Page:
Arts & Theater

Air guitar becomes life philosophy in B Street's effervescent 'Airness'

Actor Josh Bonzie in B Street Theatre's production of Airness by Chelsea Marcantel playing at The Sofia Tsakopoulos Center for the Arts.
Actor Josh Bonzie in B Street Theatre's production of Airness by Chelsea Marcantel playing at The Sofia Tsakopoulos Center for the Arts. Rudy Meyers Photography

Playwright Luigi Pirandello’s celebrated and controversial “Six Characters in Search of an Author,” written and first performed in 1921, was a drama within a drama and chock full of existential angst emanating from six characters searching for their story, their raison d’etre.

Nearly a century later, playwright Chelsea Marcantel appears to have borrowed a page or two from Pirandello’s playbook for “Airness,” a more joyful, lighthearted variation on the theme of “Six Characters." The play focuses on six air guitarists — over-the-top performers pretending to play heavy-metal guitar while dancing —searching for their “airness,” or their joie de vivre.

What, you might ask, is the definition of “airness”? Well, as the battling air guitarists explain throughout B Street Theatre’s funny, thoughtful production, airness is as difficult to define as it is to attain. But you’ll know it when you achieve it, a message that transcends air guitar and urges everyone to seek out and embrace their own happiness.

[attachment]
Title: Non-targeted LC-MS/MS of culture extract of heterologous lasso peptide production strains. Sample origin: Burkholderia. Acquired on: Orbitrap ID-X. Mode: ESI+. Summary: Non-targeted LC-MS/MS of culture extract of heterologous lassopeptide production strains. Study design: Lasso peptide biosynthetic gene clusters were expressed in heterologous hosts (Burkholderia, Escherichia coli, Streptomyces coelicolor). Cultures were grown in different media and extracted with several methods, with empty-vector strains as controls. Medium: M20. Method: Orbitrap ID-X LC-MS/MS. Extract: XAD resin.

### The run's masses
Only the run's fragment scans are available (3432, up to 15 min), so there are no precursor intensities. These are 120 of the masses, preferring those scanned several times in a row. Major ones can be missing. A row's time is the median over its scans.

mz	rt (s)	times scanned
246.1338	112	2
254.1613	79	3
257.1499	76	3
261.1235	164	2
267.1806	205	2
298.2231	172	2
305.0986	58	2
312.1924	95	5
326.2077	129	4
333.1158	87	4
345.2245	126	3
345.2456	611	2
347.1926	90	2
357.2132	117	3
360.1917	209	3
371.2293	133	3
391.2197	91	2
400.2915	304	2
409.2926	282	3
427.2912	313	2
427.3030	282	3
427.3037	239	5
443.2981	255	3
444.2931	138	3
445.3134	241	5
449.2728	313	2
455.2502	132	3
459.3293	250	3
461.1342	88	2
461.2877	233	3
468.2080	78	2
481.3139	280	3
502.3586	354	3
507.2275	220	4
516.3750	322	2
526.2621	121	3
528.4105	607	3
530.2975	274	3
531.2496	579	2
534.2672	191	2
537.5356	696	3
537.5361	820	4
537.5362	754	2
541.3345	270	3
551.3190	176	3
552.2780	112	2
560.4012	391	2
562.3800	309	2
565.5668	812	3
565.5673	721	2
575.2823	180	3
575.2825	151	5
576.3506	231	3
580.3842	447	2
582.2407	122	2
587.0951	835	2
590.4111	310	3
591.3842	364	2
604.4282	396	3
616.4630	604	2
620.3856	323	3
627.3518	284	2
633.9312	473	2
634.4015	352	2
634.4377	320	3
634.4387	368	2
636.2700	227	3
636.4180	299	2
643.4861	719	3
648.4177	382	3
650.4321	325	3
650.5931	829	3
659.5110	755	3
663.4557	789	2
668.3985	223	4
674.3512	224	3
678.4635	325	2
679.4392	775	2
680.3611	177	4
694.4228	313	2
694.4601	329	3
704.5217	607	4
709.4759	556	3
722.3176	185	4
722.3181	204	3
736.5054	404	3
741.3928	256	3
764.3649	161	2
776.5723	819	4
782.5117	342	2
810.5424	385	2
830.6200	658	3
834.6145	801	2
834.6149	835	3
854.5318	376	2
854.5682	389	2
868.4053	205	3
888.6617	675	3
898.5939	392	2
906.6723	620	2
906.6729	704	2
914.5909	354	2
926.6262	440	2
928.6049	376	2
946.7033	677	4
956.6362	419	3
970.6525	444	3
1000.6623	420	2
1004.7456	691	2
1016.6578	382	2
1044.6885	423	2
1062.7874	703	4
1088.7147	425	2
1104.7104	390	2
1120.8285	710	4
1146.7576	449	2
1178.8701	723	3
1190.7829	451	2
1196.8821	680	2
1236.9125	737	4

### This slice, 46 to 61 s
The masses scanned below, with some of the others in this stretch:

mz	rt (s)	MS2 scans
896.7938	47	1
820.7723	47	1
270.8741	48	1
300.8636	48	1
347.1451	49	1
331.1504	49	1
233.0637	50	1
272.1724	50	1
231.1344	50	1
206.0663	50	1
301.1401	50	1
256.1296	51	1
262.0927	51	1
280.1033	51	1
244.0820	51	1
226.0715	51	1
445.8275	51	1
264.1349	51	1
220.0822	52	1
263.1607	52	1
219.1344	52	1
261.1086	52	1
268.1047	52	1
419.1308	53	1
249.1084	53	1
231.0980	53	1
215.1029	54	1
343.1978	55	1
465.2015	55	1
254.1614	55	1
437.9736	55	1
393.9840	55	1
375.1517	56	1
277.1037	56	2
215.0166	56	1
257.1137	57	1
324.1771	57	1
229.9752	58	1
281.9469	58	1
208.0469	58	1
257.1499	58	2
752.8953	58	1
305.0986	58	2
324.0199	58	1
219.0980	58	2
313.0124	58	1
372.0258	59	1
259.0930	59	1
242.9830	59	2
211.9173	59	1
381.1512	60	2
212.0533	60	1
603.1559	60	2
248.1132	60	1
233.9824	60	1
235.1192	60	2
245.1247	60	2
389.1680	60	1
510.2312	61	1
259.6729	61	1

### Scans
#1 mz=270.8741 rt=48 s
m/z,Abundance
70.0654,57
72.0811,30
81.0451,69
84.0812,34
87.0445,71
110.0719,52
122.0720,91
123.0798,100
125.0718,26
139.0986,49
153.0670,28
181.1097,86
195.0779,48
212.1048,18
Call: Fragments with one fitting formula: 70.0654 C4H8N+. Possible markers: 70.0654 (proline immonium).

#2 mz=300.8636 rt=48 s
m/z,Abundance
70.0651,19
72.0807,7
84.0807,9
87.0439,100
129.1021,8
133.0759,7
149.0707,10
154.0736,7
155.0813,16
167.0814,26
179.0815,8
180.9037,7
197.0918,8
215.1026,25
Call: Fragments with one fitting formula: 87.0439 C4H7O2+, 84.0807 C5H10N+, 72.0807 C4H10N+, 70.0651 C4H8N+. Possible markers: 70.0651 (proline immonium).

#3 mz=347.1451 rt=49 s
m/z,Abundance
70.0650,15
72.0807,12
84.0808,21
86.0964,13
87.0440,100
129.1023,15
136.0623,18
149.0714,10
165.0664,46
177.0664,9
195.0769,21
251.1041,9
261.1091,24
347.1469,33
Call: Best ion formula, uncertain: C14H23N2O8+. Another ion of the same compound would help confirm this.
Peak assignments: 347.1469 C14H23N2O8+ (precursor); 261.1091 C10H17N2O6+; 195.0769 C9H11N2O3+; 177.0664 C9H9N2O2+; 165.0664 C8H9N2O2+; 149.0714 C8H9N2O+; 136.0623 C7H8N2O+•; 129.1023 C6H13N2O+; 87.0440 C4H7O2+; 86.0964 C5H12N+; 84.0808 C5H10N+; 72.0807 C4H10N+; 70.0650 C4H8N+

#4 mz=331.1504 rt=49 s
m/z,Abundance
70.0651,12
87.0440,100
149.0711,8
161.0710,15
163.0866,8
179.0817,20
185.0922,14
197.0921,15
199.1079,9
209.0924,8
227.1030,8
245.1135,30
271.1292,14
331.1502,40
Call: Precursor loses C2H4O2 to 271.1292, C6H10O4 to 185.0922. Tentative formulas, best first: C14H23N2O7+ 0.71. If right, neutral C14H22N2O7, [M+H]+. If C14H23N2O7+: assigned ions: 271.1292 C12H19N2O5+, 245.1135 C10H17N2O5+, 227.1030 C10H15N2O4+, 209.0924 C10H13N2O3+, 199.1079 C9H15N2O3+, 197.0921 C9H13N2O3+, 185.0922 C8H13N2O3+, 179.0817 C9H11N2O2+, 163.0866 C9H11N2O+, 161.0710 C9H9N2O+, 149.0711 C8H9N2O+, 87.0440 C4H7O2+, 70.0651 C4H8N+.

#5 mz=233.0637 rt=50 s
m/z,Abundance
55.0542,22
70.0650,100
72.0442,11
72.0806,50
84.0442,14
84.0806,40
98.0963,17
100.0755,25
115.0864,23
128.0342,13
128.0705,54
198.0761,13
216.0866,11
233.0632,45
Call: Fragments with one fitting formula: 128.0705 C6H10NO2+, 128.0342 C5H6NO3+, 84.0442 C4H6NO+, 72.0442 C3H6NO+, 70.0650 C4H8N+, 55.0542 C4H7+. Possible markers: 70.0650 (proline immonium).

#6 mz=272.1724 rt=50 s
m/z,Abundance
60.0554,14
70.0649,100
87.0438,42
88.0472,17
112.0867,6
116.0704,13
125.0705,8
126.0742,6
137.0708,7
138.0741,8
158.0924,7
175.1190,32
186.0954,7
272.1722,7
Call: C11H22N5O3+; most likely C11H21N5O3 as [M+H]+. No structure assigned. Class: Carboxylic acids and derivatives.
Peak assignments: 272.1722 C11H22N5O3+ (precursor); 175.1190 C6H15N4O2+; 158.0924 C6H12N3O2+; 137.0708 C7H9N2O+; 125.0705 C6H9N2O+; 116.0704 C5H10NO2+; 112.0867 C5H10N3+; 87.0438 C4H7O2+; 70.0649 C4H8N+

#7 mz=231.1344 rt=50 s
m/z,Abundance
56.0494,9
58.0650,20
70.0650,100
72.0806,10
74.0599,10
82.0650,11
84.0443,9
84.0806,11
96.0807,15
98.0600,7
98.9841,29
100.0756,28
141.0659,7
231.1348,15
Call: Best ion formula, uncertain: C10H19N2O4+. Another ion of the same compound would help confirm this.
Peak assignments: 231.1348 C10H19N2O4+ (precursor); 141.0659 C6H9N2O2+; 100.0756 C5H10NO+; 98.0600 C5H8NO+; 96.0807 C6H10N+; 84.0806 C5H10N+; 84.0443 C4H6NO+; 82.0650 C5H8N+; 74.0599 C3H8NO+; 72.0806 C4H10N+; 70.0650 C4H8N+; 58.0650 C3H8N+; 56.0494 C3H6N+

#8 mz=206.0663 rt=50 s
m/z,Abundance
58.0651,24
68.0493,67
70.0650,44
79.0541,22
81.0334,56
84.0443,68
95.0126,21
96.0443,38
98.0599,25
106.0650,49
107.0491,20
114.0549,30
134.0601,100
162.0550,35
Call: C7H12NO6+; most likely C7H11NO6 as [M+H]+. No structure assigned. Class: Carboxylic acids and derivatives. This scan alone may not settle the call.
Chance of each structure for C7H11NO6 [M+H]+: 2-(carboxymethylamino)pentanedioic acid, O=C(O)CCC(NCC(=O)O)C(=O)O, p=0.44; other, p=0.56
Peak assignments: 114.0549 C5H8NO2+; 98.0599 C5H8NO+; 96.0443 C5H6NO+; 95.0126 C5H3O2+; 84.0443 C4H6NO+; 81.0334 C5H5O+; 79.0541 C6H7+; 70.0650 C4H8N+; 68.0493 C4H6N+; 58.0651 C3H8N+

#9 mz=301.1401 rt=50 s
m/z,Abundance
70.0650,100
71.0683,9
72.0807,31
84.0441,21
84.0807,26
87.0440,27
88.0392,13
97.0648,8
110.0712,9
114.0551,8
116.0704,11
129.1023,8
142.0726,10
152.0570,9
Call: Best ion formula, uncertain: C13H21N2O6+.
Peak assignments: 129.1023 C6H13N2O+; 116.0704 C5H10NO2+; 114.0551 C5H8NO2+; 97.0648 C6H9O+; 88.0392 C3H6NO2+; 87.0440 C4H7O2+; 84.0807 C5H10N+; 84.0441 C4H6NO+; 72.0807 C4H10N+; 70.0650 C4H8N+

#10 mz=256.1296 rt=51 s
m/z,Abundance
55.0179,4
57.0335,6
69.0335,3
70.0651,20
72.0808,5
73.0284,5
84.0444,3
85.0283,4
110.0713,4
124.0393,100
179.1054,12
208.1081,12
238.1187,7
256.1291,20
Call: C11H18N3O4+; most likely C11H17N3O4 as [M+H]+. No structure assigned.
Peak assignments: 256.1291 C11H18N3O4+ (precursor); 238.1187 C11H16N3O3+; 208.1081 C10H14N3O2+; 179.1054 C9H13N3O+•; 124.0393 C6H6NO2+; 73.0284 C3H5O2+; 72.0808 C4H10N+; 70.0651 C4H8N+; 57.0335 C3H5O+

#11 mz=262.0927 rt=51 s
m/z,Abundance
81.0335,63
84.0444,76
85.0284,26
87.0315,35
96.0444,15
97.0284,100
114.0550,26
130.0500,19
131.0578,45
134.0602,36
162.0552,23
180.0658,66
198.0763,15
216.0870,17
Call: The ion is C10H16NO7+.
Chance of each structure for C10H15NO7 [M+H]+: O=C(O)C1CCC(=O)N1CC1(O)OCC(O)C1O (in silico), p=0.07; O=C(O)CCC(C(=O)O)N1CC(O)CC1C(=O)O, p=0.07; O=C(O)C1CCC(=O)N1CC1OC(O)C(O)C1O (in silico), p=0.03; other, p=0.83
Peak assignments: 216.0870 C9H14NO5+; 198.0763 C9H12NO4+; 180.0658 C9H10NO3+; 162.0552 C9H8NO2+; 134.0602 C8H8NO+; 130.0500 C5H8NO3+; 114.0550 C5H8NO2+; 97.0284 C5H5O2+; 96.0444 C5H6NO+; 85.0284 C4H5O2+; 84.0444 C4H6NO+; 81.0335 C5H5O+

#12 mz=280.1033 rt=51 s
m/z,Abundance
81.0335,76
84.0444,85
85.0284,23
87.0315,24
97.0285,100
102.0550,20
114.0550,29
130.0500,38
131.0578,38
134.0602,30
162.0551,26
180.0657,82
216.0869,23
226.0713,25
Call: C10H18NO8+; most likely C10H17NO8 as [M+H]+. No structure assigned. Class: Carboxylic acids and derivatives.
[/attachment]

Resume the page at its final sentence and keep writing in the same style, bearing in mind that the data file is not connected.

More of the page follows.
“Shreddy, what was that thing you said about airness?” neophyte air guitarist Nina asks her mentor Shreddy Eddy late in the second act. “That air guitar comes from a time before you cared about looking cool?”

“Yeah,” Shreddy responds. “Like when you were a kid and you would just spaz out.”

According to U.S. Air Guitar, a real organization that sponsors real competitions that lead up to the Air Guitar World Championships in Finland, “airness” is a real term, one of three criteria used by judges to score contestants (the two others are technical merit and stage presence). Airness is “the extent to which a performance transcends the imitation of a real guitar and becomes an art form in and of itself.”

In “Airness,” as in the air guitar community, the guitarists take the competition seriously, but not themselves.

“The whole impetus of air guitar is world peace,” says the straight-faced Golden Thunder, whose own performance of Billy Idol’s “Rebel Yell” is highlighted by him stripping down to British flag boxers, and then stripping again to reveal skimpy American flag briefs. Air guitar, Golden Thunder says, “is the truest art form. The only pure art form left.”

“Airness” tells the story of Nina, an accomplished — and arrogant — guitar player who enters her first air guitar competition with considerably more cockiness than airness. Thinking she has the advantage of being a real guitar player, she mocks her fellow competitors, only to fail miserably air-performing Journey’s “Don’t Stop Believin.’” (“It just doesn’t shred … . Journey is for step moms and frat boys,” Shreddy Eddy warned Nina beforehand.)